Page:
Dave Bautista: I kept coming out of character because my first instinct was to tell the actress, are you okay? But she actually made it a lot of fun for me because I had this little thong on and I was freezing because the set wasn’t heated. Even when I picked her up, I didn’t know where to touch her, so I picked her up and threw her over my shoulder and I’m trying not to grope her because I don’t want to make her uncomfortable. Then RZA stepped in and said ‘you gotta make it look more real. Grab her over her ass because it’ll help her out because it will cover some of her stuff up.
The actress Bautista was working with thanked him for doing her that favor.
In addition to wrestling, Bautista is also a skilled mixed martial arts fighter. The first martial art he learned was Kali which comes from the Philippines and emphasizes weapons-based fighting with sticks, knives and other weapons. When asked if he tried to influence his fighting style in this movie, Bautista replied he did to a certain extent but that it only went so far.
Dave Bautista: The stuff that we were doing just didn’t translate as well as we thought it would on film, so we had to switch it up a lot and bring Corey Yuen (the movie’s fight choreographer) in to help us through this. We wanted this to look like a traditional kung fu fight movie especially with the characters being so strong, but I did utilize a little bit of my Kali.
Those who have seen “The Man with the Iron Fists” can agree Bautista is perfectly cast as Brass Body as he truly comes off as a badass who cannot easily be defeated. When asked if he shares any similarities to his character and if he could offer advice to those of us who are not as athletically inclined as he is, Bautista’s response was actually quite surprising.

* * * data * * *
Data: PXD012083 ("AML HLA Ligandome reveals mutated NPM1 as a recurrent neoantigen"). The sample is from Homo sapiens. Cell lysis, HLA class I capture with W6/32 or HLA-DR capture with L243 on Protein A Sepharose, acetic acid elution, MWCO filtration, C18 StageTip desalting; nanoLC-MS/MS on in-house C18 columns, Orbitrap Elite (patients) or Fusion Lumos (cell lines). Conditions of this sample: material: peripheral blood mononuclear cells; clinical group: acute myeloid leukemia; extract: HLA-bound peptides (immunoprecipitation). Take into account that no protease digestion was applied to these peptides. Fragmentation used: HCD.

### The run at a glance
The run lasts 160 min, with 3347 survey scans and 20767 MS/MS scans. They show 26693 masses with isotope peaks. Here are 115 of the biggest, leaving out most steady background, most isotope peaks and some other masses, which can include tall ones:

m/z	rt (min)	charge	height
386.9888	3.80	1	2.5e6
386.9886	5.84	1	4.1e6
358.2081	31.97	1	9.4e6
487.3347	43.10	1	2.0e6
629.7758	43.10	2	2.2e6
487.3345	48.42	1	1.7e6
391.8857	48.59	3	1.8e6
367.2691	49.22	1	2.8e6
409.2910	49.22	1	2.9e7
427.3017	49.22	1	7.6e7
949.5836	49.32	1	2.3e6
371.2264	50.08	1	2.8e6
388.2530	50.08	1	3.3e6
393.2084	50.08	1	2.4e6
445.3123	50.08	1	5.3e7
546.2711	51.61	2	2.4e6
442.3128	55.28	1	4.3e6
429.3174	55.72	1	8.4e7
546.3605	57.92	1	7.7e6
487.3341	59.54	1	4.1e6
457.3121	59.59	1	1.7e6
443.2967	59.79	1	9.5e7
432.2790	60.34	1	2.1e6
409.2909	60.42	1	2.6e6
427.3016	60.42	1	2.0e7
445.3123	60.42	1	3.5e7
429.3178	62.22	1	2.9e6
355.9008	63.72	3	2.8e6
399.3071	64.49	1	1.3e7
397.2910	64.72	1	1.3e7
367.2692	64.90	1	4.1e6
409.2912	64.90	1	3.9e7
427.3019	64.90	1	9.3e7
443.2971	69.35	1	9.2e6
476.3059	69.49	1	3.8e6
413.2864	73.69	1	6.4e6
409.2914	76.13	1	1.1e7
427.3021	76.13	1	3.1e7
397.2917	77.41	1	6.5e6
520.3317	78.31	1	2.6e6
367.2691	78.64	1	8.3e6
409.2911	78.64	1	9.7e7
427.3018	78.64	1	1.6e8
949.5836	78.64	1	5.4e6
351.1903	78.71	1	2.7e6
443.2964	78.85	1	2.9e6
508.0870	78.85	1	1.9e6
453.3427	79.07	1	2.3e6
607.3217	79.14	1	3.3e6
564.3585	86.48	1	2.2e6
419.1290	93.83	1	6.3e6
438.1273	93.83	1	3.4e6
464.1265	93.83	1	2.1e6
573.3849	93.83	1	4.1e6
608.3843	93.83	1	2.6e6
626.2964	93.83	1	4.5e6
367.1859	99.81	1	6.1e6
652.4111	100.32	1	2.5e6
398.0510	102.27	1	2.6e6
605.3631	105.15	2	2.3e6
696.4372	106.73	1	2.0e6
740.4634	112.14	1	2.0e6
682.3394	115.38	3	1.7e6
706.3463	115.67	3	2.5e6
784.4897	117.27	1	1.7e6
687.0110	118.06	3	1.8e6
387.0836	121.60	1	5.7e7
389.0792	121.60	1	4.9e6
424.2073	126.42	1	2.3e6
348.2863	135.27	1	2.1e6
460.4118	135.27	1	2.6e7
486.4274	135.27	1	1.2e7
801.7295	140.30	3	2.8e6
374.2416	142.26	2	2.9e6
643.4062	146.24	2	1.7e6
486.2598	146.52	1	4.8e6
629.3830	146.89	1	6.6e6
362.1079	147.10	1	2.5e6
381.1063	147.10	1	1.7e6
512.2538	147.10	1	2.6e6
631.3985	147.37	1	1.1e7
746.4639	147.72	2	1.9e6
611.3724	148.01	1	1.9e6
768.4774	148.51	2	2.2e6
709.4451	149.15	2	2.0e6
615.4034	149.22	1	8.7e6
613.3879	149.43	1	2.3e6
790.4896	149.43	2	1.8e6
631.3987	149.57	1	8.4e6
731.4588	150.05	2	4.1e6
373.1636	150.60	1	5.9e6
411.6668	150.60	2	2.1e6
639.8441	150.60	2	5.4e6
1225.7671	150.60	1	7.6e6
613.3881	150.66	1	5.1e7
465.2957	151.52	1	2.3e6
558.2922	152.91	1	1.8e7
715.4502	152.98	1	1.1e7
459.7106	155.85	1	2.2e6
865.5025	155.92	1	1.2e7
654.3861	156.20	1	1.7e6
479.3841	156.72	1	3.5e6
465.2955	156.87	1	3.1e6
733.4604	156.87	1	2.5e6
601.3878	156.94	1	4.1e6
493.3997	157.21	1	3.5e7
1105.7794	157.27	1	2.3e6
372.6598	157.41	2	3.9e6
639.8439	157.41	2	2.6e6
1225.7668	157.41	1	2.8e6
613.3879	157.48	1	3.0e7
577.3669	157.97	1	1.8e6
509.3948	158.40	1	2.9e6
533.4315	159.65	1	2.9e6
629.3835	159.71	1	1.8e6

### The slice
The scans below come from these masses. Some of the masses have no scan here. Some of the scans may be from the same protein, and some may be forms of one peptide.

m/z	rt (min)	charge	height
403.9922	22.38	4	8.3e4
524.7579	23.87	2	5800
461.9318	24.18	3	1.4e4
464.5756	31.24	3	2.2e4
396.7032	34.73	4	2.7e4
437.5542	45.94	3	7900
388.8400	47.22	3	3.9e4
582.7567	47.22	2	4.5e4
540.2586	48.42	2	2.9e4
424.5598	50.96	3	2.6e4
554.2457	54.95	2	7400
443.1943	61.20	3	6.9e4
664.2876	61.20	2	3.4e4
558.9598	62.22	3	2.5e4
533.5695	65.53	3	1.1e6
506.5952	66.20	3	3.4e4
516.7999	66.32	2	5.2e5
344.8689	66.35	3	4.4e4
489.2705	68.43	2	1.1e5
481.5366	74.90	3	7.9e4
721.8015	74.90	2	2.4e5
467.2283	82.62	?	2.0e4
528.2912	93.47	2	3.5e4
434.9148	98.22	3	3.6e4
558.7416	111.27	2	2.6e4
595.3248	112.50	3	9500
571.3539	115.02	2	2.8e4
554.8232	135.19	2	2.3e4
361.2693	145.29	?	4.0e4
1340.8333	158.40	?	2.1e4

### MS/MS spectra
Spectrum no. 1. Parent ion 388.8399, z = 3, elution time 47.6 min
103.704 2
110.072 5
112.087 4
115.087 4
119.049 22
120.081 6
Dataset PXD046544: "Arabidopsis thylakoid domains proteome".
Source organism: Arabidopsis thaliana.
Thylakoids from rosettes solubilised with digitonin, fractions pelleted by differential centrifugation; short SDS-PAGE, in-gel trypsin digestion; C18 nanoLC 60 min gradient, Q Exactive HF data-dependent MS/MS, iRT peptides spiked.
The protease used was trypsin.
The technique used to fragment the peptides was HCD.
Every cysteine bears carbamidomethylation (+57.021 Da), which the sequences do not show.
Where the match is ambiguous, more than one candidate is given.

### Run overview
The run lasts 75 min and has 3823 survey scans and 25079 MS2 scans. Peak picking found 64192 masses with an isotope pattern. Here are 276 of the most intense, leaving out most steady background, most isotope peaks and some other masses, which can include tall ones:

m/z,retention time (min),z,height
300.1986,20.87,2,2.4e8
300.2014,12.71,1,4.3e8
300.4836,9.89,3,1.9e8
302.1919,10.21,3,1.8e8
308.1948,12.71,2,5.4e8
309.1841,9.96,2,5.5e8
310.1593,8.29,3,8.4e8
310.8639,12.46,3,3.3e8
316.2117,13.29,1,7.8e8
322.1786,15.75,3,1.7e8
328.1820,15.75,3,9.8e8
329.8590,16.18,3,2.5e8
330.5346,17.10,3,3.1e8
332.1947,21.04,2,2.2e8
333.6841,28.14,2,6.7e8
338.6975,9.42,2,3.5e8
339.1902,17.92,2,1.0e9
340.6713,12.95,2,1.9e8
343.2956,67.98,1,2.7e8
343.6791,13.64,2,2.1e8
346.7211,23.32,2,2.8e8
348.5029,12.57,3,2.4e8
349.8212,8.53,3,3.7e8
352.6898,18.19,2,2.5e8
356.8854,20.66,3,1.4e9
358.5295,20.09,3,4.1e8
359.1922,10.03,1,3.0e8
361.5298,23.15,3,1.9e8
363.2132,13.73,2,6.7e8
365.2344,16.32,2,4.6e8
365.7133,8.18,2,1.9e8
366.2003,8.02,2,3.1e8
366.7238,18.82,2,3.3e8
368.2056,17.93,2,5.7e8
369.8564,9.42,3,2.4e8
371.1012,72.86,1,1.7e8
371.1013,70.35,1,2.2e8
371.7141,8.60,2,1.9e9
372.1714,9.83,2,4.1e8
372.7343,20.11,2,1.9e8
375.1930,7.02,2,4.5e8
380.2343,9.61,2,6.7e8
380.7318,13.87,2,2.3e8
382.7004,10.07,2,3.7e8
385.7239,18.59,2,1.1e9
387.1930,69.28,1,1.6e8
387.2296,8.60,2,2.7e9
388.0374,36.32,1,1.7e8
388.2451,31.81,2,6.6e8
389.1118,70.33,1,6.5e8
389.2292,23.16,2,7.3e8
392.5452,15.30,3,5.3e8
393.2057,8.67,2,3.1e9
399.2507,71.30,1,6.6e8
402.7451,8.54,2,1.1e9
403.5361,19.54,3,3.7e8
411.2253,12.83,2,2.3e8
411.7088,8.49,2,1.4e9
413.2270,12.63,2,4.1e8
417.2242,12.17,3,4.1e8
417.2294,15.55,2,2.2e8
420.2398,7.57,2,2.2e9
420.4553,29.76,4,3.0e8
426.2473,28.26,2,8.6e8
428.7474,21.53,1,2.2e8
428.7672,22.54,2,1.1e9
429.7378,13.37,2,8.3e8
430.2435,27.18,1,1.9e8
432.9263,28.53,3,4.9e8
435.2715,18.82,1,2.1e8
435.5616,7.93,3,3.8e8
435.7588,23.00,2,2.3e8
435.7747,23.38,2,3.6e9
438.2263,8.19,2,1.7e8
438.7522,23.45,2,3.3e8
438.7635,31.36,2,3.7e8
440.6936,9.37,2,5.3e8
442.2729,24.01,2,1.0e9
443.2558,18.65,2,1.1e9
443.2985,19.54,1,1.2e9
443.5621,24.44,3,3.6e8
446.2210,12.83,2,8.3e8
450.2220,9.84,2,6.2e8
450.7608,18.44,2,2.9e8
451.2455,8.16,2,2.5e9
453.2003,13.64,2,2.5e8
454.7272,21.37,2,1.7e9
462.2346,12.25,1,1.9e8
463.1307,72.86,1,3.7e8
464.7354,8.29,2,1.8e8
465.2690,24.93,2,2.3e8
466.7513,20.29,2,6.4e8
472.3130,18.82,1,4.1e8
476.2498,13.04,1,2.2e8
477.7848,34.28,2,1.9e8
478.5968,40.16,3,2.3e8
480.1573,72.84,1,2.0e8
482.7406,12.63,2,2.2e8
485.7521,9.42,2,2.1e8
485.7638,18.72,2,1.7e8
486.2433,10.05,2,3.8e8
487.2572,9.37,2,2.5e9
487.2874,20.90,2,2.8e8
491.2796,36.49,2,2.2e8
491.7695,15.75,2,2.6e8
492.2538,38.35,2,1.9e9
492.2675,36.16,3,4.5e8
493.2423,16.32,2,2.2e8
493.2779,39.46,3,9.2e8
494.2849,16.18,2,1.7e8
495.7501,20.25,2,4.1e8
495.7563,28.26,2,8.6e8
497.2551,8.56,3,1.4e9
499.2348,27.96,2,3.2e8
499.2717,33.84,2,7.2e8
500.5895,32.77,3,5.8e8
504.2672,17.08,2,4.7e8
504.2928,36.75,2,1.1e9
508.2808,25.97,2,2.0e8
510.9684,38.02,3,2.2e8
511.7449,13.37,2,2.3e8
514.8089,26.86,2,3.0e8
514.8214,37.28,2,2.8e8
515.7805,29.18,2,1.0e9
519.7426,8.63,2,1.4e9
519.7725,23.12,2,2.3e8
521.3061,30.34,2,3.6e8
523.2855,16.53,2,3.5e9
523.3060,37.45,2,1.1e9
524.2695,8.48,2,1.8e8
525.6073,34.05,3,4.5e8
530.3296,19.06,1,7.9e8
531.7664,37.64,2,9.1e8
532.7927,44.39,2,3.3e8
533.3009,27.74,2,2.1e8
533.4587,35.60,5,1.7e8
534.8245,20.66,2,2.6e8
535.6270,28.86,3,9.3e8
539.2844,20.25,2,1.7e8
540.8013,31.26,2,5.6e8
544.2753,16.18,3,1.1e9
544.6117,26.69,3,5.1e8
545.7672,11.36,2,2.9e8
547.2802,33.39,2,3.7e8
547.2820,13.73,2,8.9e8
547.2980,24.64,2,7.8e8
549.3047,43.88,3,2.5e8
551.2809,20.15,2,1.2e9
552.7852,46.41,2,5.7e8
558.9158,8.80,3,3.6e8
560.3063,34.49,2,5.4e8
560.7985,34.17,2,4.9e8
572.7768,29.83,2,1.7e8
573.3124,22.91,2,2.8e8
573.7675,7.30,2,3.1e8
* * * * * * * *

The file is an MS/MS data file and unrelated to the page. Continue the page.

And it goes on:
Dave Bautista: I never felt like I was invincible. Throughout my whole life I always felt like I was an underdog. It’s kind of hard to relate to a kung fu action hero. I was trying to stay in character to where he (Brass Body) would always feel invincible and how he would react when he realized he wasn’t invincible and started to break down. I tried to get that in my head and I tried to make it come out on film, but not being the best actor made it kind of a challenge for me. I wouldn’t be the best person to give advice on how to be invincible because I’ve never felt that way. Everything’s a challenge for me, but I’m a hard worker.
Before he concluded his time with us, Bautista was asked what his dream role is.
Dave Bautista: I hate to sound cliché but I’ve always wanted to do a vampire movie. Any kind of superhero stuff, that’s what I’m a fan of. I wouldn’t mind doing that, I just don’t see myself as a leading man type character. I like the drama; I just don’t know if I fit that type of role. But that’s the kind of stuff I like to watch though.
WRITER’S NOTE: This article was originally written in 2011.
In July, America will finally get to see John Carpenter’s first feature length film in 10 years, “The Ward.” After the critical and commercial disappointment that was “Ghosts of Mars,” Carpenter seemed determined to retire from filmmaking as he felt it was no longer fun for him. But after working on a couple of “Masters of Horror” episodes, he seemed rejuvenated and ready to take on another film of his choosing. While appearing at the Egyptian Theatre in Hollywood for a 25th anniversary screening of “Big Trouble in Little China,” Carpenter talked about the upcoming movie, and what he thinks about the state of movies today.